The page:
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Don't let the ego win

Part 1

Ways to protect your process not to let the ego overtake decision-making processes that serve sample size low-risk probability trading:

don't trade too small time frames

-The closer to the market noise you are, the more likely it is to have data overloads and make intuitive decisions that are 100% wrong in a counterintuitive environment.

-Keep time frames below 15 min outside your main screen center to not be triggered by noise prints and unimportant market noise to keep your mind fresh and be able to top-down make decisions based on rules versus trying to read the market.

-Measure consistently that your process decision tree is at least dominated by a principle rule of 80 rule-based decisions and a maximum of 20% discretionary decisions.

-Set audio signal time-based scanning cycles versus overthinking and external stimuli-based market analysis that is exhausting and inefficient, i.e.:

If you are looking for a wide (=4 bar) 60 min double bottom entry, there is a minimum of at least two hour time sequence where you do not need to look at this sixty min chart. Walk away and use your exhaustible resources wisely elsewhere.

Please stick to your guns

-traders tend to change their rules, time frames, trading instruments, TA tools, etc. DONT!

If you are breaking your rules and thinking other markets or time frames would be easier to trade, then all you do is extend the learning curve unnecessarily and distort your data sets.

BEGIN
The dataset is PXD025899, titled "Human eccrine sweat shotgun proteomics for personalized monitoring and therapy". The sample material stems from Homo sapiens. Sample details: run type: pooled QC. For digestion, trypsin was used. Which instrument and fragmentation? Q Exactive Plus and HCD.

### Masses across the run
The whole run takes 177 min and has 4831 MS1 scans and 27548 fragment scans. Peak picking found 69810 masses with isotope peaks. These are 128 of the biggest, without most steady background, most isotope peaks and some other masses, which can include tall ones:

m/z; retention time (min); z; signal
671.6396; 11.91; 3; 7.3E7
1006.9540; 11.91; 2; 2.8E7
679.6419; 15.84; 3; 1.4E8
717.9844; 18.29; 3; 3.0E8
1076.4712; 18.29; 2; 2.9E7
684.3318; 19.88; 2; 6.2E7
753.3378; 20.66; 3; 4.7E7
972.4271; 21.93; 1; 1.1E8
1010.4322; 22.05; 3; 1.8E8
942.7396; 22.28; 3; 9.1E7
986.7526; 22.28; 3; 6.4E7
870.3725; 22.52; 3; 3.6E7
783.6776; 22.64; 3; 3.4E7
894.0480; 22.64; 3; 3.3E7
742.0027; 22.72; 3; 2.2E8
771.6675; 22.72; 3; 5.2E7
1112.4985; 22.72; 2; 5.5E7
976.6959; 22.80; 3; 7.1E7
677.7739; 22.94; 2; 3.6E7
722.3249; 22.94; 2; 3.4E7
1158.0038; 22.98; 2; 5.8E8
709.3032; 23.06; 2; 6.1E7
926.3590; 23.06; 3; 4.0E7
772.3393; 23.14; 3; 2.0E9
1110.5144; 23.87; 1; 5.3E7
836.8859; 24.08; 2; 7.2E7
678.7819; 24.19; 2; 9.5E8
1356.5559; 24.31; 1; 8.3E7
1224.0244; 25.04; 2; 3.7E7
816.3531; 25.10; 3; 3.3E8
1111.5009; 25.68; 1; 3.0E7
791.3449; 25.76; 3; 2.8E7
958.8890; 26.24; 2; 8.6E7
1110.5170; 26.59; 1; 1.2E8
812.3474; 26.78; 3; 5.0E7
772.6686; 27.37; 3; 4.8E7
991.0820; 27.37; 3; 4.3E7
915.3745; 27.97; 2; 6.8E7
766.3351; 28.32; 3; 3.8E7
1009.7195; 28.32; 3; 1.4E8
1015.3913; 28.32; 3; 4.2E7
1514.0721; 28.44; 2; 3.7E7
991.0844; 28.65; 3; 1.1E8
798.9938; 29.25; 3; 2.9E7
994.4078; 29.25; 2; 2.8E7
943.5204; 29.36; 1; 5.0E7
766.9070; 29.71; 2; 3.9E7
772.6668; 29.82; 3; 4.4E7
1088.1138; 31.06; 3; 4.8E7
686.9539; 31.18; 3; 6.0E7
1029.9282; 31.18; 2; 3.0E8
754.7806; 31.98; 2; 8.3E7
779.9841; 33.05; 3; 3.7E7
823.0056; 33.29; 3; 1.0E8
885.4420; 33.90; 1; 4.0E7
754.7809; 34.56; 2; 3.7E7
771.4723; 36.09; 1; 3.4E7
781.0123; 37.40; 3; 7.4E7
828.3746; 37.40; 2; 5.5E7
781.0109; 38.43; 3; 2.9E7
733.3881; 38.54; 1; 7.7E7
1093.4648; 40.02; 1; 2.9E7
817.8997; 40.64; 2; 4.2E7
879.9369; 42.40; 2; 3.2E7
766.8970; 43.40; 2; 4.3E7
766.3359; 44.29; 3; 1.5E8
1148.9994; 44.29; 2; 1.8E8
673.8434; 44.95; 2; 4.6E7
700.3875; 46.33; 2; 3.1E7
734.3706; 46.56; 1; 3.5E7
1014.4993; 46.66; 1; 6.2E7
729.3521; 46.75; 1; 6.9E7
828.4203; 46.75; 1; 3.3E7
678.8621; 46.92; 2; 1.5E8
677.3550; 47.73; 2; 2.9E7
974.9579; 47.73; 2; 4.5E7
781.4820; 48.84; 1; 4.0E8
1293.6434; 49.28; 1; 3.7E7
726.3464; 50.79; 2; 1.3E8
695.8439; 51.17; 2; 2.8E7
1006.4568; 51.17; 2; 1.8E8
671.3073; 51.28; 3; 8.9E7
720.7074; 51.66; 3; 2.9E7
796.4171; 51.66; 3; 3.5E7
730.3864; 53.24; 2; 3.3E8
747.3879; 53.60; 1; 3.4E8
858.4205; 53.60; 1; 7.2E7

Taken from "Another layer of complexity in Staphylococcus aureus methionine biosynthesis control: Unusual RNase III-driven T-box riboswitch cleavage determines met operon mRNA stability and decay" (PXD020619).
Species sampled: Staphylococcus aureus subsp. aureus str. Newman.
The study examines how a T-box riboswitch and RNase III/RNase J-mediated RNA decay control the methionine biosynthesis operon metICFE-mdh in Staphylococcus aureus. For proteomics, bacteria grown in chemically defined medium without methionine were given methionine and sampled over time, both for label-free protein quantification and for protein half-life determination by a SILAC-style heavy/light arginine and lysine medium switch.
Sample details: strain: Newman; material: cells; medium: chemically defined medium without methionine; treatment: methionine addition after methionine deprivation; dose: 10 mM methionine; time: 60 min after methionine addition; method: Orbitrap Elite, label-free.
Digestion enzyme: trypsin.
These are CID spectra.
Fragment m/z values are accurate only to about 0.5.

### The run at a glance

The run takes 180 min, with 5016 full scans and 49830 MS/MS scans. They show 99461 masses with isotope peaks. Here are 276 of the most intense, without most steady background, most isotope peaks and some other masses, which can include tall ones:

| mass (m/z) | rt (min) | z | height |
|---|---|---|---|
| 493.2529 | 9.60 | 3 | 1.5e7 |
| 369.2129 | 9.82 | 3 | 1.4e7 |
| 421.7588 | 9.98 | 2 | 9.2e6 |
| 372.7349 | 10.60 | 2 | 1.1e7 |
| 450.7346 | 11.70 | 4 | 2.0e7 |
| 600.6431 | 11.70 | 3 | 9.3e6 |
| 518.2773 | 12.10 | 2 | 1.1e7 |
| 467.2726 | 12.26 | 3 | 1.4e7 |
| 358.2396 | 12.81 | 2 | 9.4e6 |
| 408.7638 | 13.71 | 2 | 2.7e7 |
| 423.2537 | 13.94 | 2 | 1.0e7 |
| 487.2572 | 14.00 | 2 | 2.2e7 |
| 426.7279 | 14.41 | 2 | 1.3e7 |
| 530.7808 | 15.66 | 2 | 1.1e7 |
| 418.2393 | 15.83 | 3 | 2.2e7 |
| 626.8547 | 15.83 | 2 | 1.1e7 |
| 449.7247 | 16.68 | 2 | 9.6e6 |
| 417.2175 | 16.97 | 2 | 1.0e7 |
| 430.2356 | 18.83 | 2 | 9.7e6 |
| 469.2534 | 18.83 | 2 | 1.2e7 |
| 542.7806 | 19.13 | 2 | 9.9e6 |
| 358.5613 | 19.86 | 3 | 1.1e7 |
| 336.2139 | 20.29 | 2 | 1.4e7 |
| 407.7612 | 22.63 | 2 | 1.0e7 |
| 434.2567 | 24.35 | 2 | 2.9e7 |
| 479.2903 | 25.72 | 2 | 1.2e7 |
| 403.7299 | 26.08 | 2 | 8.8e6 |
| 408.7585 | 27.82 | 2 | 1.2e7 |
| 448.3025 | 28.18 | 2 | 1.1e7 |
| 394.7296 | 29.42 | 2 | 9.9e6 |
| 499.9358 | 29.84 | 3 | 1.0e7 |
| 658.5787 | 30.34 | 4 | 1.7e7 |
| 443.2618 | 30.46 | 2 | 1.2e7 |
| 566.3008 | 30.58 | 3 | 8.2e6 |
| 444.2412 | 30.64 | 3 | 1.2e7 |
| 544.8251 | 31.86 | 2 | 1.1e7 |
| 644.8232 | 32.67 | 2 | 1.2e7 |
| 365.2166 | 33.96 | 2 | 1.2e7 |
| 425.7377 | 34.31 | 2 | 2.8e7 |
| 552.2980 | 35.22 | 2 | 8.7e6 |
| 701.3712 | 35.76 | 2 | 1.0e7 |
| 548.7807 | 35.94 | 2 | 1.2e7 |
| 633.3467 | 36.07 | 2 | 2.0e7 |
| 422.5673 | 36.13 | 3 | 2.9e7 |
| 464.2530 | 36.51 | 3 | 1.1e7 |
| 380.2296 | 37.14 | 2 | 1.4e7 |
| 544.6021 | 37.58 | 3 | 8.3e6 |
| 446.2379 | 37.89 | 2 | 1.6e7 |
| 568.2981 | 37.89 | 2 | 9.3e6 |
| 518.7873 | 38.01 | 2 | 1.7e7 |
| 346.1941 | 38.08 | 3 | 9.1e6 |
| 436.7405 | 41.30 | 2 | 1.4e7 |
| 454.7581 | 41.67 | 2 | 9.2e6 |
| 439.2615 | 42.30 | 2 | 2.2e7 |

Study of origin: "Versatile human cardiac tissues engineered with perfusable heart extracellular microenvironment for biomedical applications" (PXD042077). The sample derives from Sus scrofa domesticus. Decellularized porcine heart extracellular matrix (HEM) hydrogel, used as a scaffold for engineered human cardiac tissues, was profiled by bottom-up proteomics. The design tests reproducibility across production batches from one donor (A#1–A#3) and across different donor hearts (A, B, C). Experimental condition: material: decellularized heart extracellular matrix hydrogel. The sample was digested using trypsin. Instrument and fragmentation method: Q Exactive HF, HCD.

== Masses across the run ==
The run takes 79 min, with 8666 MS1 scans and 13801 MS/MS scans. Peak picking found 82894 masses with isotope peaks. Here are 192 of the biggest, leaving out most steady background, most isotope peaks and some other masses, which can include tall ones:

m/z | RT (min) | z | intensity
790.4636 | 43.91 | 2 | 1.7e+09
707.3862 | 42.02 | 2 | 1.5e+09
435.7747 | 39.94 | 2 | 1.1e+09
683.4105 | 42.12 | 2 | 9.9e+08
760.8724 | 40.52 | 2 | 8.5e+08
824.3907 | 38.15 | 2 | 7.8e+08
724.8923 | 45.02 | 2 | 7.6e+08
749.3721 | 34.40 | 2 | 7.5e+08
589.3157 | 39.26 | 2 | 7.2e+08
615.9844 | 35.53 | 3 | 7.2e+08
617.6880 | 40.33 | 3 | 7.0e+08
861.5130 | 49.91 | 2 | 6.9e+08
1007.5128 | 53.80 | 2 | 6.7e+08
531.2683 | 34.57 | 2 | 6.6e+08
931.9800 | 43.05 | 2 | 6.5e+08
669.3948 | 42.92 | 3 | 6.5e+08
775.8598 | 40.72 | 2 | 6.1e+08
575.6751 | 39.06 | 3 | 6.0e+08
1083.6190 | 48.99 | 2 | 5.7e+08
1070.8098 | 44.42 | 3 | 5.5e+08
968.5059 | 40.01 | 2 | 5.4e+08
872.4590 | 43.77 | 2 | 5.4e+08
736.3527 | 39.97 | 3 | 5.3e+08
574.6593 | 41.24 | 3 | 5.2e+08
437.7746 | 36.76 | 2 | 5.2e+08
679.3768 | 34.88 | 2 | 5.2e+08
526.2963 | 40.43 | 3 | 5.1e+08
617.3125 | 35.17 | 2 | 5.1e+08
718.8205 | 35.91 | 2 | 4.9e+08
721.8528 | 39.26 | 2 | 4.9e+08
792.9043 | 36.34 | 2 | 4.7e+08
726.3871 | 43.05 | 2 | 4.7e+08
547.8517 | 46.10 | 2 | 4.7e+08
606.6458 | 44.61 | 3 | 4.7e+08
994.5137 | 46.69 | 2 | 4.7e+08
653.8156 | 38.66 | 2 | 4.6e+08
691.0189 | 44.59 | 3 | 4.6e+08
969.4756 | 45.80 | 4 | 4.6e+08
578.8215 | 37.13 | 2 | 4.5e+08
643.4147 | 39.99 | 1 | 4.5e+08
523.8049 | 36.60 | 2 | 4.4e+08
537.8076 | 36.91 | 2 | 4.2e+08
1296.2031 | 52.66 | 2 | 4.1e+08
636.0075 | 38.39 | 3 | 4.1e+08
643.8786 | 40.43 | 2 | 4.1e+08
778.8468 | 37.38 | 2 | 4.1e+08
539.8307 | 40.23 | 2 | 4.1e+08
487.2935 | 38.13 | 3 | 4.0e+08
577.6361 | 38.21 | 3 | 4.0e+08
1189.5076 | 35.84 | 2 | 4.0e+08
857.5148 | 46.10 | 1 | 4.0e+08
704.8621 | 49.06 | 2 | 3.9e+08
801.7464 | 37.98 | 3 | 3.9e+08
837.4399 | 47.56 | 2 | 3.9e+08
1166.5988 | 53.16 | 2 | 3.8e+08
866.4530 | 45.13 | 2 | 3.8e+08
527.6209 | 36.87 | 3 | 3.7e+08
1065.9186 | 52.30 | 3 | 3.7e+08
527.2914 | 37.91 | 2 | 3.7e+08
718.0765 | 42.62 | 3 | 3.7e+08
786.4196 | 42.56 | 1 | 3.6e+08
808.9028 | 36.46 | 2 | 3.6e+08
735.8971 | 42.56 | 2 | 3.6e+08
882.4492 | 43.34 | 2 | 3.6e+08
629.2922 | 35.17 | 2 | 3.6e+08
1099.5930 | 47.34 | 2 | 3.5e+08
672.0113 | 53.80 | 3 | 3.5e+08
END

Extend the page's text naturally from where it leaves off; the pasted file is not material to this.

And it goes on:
Once you have established a principle-based rule, adhere to it, measure the results, and know that 99% of the discrepancies are human mistakes and shortcomings.

Trade in datasets and sample sizes

Individual trades, in principle, are random in their outcome, while groups of trades aren't. Approach your methodologies accordingly and accept that any emotional entanglement with individual trades is meaningless and folly.

Self-confidence comes from the process.

Because you can't predict nor control the future, but the only control you can gain is gaining control over your behavior, make that process your focus.

Repeating the creation and execution of your rules orderly and gaining the confidence that you can do so under any circumstance allows for the growth of confidence necessary for proper trading execution.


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